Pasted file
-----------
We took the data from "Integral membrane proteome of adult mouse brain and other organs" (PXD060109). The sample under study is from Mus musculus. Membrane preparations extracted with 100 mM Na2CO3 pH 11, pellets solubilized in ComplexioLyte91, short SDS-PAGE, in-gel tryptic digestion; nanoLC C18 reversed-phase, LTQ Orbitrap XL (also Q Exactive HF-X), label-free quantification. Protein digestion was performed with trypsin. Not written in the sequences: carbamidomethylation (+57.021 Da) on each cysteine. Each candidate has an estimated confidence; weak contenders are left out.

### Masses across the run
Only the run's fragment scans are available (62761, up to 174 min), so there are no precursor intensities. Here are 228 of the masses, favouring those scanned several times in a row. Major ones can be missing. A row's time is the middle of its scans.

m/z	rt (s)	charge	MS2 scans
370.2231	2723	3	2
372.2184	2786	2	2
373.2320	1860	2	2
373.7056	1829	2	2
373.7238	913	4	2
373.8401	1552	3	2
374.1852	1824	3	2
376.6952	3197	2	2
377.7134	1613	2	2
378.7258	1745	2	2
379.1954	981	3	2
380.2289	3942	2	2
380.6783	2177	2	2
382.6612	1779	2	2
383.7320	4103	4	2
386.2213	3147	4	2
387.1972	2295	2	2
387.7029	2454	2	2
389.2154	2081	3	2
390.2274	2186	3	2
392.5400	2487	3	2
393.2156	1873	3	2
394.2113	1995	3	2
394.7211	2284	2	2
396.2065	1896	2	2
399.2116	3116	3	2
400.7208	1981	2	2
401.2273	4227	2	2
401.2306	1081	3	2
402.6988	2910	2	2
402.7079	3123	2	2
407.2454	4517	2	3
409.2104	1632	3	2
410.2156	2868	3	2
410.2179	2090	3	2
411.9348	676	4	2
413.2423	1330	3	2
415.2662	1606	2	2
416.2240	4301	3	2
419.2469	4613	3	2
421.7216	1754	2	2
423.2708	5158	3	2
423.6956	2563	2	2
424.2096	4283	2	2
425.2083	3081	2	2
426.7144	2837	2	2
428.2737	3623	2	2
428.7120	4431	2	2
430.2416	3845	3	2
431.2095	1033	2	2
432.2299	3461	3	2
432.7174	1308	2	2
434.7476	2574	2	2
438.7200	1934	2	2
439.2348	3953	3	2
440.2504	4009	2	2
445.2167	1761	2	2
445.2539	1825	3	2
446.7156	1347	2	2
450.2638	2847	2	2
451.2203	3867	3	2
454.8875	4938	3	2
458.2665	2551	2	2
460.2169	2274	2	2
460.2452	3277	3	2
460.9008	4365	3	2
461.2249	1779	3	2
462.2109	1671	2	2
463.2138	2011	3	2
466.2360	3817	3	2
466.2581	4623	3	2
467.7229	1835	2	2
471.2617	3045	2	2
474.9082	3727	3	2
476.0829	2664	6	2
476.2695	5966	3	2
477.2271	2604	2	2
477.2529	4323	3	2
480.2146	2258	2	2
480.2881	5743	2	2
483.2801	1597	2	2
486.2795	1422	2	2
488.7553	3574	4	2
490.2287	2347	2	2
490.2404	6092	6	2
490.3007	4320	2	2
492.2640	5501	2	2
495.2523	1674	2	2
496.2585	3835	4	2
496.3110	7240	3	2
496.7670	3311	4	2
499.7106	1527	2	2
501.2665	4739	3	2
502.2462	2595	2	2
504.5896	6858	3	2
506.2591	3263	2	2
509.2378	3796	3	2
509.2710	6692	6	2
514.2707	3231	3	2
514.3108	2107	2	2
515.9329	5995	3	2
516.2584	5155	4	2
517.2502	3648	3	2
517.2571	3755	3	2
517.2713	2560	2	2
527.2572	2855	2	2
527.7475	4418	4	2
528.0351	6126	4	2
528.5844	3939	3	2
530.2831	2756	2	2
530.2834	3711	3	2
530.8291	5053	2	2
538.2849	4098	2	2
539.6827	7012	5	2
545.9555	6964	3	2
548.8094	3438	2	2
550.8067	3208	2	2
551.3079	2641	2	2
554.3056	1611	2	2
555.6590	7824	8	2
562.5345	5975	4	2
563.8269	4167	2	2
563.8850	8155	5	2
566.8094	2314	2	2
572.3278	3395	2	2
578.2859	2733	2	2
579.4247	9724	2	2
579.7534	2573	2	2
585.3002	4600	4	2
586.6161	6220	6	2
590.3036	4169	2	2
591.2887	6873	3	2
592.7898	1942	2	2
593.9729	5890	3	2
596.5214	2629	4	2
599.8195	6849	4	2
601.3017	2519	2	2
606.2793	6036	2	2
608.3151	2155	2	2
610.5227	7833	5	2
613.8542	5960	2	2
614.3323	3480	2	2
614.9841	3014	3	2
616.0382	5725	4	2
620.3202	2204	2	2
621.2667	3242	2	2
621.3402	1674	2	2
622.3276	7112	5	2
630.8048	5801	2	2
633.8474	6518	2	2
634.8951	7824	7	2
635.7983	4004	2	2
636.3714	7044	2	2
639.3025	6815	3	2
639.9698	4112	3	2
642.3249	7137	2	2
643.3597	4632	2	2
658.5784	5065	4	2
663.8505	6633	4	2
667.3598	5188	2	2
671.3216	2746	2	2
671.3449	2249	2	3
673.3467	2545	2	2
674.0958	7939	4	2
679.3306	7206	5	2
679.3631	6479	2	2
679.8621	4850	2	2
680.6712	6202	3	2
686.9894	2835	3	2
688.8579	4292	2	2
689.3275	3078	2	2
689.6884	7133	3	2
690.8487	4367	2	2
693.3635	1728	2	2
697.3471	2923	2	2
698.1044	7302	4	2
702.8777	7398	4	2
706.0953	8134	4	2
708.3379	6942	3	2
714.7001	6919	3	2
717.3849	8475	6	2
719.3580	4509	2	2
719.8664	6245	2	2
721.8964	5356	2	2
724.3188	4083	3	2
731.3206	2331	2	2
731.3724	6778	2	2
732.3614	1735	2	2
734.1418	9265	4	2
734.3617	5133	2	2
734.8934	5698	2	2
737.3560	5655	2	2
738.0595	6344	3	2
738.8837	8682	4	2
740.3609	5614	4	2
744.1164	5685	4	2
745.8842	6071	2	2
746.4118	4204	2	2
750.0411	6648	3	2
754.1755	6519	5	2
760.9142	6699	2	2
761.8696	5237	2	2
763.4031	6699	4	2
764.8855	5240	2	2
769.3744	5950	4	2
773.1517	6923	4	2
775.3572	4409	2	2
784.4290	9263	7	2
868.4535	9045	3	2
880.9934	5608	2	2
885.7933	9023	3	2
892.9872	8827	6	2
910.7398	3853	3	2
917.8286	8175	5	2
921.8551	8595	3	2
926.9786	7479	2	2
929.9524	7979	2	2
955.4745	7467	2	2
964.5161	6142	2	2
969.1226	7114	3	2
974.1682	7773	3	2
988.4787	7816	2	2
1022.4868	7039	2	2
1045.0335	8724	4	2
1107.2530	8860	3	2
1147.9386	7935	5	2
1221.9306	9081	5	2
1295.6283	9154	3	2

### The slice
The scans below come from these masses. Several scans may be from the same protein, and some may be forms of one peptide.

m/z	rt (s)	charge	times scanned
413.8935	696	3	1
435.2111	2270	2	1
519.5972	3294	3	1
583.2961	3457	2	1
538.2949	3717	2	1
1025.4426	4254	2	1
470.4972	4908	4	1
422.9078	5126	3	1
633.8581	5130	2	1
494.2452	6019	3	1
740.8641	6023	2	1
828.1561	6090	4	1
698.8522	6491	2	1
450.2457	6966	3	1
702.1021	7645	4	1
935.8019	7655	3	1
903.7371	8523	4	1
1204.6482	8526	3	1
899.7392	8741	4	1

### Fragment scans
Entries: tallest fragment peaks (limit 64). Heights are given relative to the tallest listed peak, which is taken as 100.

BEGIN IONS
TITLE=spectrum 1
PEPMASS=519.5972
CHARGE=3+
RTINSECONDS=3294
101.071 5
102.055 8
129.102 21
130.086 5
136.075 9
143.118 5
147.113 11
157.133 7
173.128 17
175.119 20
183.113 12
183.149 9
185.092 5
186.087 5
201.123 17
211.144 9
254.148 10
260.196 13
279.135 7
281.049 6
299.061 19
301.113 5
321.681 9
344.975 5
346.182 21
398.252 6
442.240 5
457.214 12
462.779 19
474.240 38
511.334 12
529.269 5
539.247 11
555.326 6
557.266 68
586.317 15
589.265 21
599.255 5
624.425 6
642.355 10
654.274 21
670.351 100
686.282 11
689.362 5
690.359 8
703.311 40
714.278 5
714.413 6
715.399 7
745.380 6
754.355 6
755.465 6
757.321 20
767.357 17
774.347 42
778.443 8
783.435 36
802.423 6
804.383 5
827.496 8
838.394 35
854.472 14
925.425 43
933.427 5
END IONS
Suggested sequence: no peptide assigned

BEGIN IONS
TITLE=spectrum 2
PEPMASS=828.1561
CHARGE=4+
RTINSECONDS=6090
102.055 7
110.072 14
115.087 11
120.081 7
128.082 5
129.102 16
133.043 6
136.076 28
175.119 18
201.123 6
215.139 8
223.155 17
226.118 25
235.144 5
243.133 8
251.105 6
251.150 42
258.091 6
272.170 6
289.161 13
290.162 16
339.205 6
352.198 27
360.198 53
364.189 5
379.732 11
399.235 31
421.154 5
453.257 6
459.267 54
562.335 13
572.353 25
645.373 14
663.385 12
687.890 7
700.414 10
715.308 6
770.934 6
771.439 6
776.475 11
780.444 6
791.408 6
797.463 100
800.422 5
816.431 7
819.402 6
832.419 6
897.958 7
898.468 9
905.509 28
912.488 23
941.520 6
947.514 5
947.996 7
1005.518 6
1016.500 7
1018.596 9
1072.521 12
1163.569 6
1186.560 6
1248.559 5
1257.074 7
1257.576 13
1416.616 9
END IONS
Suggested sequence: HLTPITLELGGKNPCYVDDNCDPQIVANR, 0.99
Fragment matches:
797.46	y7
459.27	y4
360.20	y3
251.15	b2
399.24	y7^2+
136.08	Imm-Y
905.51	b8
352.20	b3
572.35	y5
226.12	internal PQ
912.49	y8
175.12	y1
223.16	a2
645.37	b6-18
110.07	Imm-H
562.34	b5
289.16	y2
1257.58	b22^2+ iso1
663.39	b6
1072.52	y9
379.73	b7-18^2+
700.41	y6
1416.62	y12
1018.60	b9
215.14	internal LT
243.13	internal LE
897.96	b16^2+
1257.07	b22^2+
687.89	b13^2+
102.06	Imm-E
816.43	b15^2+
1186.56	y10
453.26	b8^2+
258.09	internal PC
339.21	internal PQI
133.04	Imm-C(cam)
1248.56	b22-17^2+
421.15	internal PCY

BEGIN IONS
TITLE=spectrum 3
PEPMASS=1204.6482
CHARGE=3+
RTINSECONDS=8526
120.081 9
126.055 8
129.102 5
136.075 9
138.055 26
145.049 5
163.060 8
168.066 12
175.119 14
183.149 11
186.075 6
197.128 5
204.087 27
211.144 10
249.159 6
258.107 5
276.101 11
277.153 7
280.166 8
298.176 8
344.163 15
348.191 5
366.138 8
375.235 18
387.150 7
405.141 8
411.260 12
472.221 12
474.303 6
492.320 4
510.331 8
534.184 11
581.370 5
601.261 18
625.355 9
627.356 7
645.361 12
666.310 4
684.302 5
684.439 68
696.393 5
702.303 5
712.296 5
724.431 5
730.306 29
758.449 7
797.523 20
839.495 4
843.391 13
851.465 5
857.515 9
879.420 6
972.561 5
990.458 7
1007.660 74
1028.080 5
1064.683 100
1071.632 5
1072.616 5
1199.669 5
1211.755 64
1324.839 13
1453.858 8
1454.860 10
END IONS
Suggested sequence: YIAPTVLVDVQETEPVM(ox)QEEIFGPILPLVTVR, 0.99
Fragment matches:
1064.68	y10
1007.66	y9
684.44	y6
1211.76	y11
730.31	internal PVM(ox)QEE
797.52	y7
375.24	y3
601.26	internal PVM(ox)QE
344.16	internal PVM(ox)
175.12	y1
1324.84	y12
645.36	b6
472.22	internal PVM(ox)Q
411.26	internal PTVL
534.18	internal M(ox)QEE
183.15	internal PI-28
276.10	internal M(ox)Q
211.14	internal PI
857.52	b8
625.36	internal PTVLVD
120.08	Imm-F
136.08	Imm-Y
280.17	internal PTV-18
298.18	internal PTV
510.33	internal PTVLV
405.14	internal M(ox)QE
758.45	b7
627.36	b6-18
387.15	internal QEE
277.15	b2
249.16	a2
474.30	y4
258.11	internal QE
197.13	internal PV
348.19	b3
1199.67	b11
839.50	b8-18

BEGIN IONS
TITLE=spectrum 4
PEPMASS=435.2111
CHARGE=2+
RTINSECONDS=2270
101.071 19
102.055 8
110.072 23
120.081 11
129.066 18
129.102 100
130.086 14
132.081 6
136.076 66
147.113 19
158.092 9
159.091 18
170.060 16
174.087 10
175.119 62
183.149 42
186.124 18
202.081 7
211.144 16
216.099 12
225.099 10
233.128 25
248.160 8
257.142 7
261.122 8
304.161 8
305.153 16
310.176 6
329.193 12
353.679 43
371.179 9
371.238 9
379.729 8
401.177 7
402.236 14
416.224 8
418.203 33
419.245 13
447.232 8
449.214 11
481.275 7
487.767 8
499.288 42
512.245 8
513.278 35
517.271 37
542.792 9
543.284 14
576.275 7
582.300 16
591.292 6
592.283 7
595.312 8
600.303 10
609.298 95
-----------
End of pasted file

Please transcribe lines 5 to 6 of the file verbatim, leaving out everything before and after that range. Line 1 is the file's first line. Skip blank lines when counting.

370.2231	2723	3	2
372.2184	2786	2	2